Wallace Youth is the Wallace Collection’s youth panel, formed in October 2015, to encourage young people from the Westminster borough to have a voice within their local cultural institution. In this blog, they interview our new Director, Dr Xavier Bray.
Khuslen: Hi, I’m going to ask you some Quick Fire questions!
K: The Laughing Cavalier or The Swing?
Xavier: The Swing
K: French or Dutch Art?
K: Armour or Furniture?
K: Marie-Antoinette or Madame de Pompadour?
K: Landscape or Portrait?
K: Romanticism or Classicism?
X: Mmmm difficult one. Classicism.
Hannah: How did you get into Art History?
I was really lucky because my dad was a journalist and was posted to various places in Europe, so between the age of four and eight I lived in Rome. We didn’t have a car so we cycled everywhere and my mum would put me at the back of her bike with my sisters in front. We would go around Rome and I just remember being very inspired by the incredible architecture.
I went to a French Catholic school called Trinidad de Monte and was right at the top of the Spanish Steps. I’d climb those Spanish steps every day. At the age of 16, when I was told about the Art History A Level, I just thought this is right up my alley! I loved History but I didn’t realise you could actually study Art History!
Amber: What is your background, what jobs have you had?
Well, when I left university I used to work for Sotheby’s. But what I found was that I would research every picture which would be sold but it would really hurt me, then, to see that picture be sold off and know I’d never see it again.
Because of this I knew that I wanted to go into the public field where I could look after a collection. But I soon realised that I didn’t have enough credentials academically, so I decided to do a PHD in Dublin after which I was very lucky to get a job at the National Gallery as a training assistant curator.
I worked there for two years and then I got my first proper job in Spain, Bilbao. I was also there for two years doing lots of exhibitions which I loved.
I then worked at the National Gallery again for eight years after which I went to the Dulwich Picture Gallery in south London. It has a really beautiful collection and a really exciting exhibition programme! I was there for about six years, before I finally came here!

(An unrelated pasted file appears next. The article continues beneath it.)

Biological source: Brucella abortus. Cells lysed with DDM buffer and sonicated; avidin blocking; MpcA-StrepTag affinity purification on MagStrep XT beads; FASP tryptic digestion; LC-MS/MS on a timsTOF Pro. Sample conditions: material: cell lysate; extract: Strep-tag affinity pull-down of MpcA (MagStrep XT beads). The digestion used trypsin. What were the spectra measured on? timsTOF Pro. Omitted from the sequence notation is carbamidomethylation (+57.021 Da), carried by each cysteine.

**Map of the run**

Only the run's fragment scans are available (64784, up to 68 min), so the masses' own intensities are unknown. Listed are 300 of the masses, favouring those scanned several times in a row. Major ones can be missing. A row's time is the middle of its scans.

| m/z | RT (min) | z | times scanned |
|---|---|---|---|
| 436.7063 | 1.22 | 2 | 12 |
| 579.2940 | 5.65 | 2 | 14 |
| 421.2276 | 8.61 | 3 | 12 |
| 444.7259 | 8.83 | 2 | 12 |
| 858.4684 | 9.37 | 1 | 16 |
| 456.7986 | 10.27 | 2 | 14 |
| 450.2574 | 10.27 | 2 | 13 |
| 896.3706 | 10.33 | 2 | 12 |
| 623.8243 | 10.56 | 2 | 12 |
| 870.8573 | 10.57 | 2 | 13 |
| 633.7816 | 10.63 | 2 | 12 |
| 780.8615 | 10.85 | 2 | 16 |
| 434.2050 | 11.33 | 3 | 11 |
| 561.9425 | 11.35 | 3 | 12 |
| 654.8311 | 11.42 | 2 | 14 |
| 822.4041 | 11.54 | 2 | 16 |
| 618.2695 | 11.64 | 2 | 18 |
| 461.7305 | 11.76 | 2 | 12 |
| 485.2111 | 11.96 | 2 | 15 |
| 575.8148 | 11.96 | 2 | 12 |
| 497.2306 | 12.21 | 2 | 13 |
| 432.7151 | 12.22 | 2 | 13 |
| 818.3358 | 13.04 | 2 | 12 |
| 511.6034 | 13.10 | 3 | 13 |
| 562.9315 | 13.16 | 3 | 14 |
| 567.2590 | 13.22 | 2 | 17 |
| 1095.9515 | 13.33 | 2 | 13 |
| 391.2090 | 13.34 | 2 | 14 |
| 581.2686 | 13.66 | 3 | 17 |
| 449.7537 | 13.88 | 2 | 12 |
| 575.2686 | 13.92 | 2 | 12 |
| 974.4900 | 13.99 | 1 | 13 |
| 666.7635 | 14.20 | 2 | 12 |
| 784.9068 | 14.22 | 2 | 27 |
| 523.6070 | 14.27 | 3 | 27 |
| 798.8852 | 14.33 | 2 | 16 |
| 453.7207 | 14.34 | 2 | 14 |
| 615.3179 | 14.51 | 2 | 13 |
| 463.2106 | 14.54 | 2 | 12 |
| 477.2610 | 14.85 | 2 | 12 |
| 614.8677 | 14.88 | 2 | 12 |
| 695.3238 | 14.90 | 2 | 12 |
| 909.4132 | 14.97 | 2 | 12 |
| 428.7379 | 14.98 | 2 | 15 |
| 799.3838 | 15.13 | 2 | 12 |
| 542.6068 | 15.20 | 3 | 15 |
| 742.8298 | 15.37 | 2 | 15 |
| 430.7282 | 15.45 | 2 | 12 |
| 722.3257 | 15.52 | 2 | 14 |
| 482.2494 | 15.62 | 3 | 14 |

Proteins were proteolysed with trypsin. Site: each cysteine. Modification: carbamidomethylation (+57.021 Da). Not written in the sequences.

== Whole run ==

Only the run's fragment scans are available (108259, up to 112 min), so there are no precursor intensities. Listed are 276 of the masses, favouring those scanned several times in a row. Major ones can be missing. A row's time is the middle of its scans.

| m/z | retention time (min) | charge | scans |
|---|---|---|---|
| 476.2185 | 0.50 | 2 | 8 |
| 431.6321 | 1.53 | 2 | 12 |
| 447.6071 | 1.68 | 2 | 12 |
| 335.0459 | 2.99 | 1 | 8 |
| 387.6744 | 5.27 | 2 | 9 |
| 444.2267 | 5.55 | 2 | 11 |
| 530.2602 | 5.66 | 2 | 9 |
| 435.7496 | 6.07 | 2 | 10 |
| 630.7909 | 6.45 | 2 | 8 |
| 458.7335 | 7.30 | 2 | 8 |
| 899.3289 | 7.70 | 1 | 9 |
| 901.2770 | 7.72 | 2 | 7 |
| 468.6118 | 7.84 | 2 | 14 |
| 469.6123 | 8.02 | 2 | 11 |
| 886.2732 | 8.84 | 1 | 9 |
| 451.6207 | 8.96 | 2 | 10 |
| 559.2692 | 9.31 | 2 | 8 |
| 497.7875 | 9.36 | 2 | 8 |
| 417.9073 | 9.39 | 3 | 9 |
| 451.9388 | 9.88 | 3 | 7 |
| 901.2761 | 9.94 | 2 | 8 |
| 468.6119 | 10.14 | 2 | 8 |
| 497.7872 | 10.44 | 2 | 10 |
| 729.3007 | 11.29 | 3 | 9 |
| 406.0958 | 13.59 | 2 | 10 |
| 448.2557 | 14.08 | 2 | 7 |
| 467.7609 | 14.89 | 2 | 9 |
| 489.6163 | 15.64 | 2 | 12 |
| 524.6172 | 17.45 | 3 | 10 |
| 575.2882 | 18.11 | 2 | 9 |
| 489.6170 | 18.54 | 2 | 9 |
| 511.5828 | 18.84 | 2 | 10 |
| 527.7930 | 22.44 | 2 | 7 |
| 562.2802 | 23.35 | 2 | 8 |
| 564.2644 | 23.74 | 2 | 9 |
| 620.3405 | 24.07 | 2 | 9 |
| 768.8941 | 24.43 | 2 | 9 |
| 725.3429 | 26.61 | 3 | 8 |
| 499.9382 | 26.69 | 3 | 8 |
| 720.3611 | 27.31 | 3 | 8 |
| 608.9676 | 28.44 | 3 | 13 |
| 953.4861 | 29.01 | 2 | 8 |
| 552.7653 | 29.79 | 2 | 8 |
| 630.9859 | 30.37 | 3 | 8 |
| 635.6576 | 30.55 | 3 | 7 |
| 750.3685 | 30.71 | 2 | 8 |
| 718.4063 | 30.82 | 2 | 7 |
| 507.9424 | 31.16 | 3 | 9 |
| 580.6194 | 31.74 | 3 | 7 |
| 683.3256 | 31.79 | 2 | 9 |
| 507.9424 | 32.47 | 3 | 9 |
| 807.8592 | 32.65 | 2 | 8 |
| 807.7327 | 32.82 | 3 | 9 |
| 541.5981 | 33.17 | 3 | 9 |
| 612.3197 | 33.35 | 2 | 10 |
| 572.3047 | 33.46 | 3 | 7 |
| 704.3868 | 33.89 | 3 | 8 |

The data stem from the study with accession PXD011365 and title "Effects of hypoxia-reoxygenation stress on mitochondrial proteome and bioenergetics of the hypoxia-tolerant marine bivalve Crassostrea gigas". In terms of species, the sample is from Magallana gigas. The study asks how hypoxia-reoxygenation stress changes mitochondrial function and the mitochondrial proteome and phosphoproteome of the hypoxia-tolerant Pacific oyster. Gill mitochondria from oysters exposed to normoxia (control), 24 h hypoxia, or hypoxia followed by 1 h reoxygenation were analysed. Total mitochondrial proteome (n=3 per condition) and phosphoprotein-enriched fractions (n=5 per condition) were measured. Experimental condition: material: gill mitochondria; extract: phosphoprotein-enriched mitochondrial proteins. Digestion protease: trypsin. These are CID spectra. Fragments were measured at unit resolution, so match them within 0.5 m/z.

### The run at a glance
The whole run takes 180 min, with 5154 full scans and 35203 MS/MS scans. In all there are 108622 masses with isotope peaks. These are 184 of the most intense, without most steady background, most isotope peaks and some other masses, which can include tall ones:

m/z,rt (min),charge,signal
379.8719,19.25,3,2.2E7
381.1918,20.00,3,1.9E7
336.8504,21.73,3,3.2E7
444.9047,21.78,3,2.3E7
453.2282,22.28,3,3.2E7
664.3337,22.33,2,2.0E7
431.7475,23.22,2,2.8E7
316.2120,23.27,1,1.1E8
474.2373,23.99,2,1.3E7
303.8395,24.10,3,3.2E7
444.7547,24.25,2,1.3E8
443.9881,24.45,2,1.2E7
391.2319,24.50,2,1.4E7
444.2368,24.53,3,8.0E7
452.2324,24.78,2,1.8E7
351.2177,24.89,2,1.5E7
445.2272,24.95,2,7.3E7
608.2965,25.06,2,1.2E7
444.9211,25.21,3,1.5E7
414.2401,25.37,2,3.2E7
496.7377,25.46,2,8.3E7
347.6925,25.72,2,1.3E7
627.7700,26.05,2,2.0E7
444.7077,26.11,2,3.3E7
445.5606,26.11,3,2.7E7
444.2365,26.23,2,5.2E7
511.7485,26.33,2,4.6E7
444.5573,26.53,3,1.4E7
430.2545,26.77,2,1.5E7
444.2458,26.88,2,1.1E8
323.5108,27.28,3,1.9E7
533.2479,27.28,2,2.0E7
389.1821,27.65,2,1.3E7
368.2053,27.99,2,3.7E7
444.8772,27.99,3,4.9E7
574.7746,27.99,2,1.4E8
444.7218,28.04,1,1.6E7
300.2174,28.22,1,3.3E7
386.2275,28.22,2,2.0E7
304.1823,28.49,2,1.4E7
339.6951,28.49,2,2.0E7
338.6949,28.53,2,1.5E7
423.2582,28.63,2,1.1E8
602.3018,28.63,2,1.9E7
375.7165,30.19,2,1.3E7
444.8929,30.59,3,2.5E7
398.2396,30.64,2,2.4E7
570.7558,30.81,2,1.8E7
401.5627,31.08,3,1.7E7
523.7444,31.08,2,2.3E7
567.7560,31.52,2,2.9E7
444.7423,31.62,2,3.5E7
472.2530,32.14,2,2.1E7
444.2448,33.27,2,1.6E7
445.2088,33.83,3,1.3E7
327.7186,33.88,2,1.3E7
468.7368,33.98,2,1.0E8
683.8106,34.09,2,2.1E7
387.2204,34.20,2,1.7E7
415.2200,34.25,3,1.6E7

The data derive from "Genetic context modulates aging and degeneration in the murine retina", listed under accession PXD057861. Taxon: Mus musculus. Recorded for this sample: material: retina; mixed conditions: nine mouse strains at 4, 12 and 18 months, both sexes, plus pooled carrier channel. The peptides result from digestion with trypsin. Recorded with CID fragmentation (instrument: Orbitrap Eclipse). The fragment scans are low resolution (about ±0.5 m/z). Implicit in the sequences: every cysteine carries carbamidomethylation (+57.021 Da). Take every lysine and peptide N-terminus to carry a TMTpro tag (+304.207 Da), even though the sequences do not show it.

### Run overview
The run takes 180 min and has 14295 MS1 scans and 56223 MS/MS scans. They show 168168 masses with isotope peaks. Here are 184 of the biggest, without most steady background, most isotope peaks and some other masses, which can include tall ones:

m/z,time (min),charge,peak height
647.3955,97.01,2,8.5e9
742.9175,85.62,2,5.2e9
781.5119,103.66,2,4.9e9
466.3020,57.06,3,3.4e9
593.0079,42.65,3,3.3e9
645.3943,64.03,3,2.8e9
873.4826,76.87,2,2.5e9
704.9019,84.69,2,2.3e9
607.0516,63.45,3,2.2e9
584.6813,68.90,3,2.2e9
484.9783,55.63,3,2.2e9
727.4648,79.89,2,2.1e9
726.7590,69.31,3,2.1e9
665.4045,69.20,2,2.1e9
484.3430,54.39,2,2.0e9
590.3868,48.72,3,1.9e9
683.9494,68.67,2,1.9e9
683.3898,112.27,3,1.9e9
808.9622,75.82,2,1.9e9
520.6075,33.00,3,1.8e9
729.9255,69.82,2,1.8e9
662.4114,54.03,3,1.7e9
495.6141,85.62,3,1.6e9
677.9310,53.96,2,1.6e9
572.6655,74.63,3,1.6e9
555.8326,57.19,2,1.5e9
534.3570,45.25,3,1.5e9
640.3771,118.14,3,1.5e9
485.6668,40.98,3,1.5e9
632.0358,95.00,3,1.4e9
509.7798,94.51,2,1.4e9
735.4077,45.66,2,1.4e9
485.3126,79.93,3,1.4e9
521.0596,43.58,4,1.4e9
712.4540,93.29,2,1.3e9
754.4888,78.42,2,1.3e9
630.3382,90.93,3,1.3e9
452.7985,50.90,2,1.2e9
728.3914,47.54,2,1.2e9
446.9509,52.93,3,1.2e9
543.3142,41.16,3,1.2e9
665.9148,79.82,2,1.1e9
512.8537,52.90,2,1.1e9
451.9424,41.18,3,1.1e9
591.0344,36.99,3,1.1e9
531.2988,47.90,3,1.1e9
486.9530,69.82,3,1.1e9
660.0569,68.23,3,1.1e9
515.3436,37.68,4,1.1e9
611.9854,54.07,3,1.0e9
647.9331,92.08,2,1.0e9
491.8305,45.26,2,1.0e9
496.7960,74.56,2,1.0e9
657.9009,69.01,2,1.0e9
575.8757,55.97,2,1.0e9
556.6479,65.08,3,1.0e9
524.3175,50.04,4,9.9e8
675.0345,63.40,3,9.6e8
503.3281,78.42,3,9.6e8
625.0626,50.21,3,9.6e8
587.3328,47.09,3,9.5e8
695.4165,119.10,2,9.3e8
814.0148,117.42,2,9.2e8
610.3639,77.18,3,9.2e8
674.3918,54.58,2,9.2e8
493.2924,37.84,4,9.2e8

Chelsea: Who’s your favourite artist from the Wallace Collection, and why?
Well I am a Spanish painting specialists but as I’m now Director it’s best not to have favourites. At the moment, I’m trying to push aside my favourite artist – Velasquez- and trying to learn to love Boucher, Fragonard and I’m also discovering armour. Armour is an amazing medium in terms of artistic creativity! It’s always been sort of pushed aside because it is seen as ‘the art of the defence’ – a bit like the Defence Against The Dark Arts In Harry Potter, but actually the great armour makers and the people who engraved the armour were highly skilled and they deserve to be better known.
Clara: What object would you really want to have in your home?
There is this amazing eleventh- century bell in the Smoking Room from the monastery of Saint Mura in County Donegal. It’s a beautiful place and you could imagine why a monastery was built there as it’s so isolated. Presumably that bell was to wake up the monks in order to do their prayers and I’d like to take it home so I can get my children to do their music practice! It’s the most beautiful object, quite rudimentary in shape but it has amazing decorations on it, very much like the beautiful Celtic shapes on the book of Kells. Also it’s one the great objects in the Collection that people don’t realise we have.
Not at all! Actually, when I suddenly realised I would quite like to work here I’d missed the application date. Some people are very clear about where they want to be in ten year’s time but unfortunately I’m not one of those. I knew that the Wallace Collection was here and I used to come here as a student, but I never would have imagined that I would one day look after it. It was almost a sort of ‘Treasure House’ that could be only touched by the very special people so it was really exciting to be offered the possibility of working here.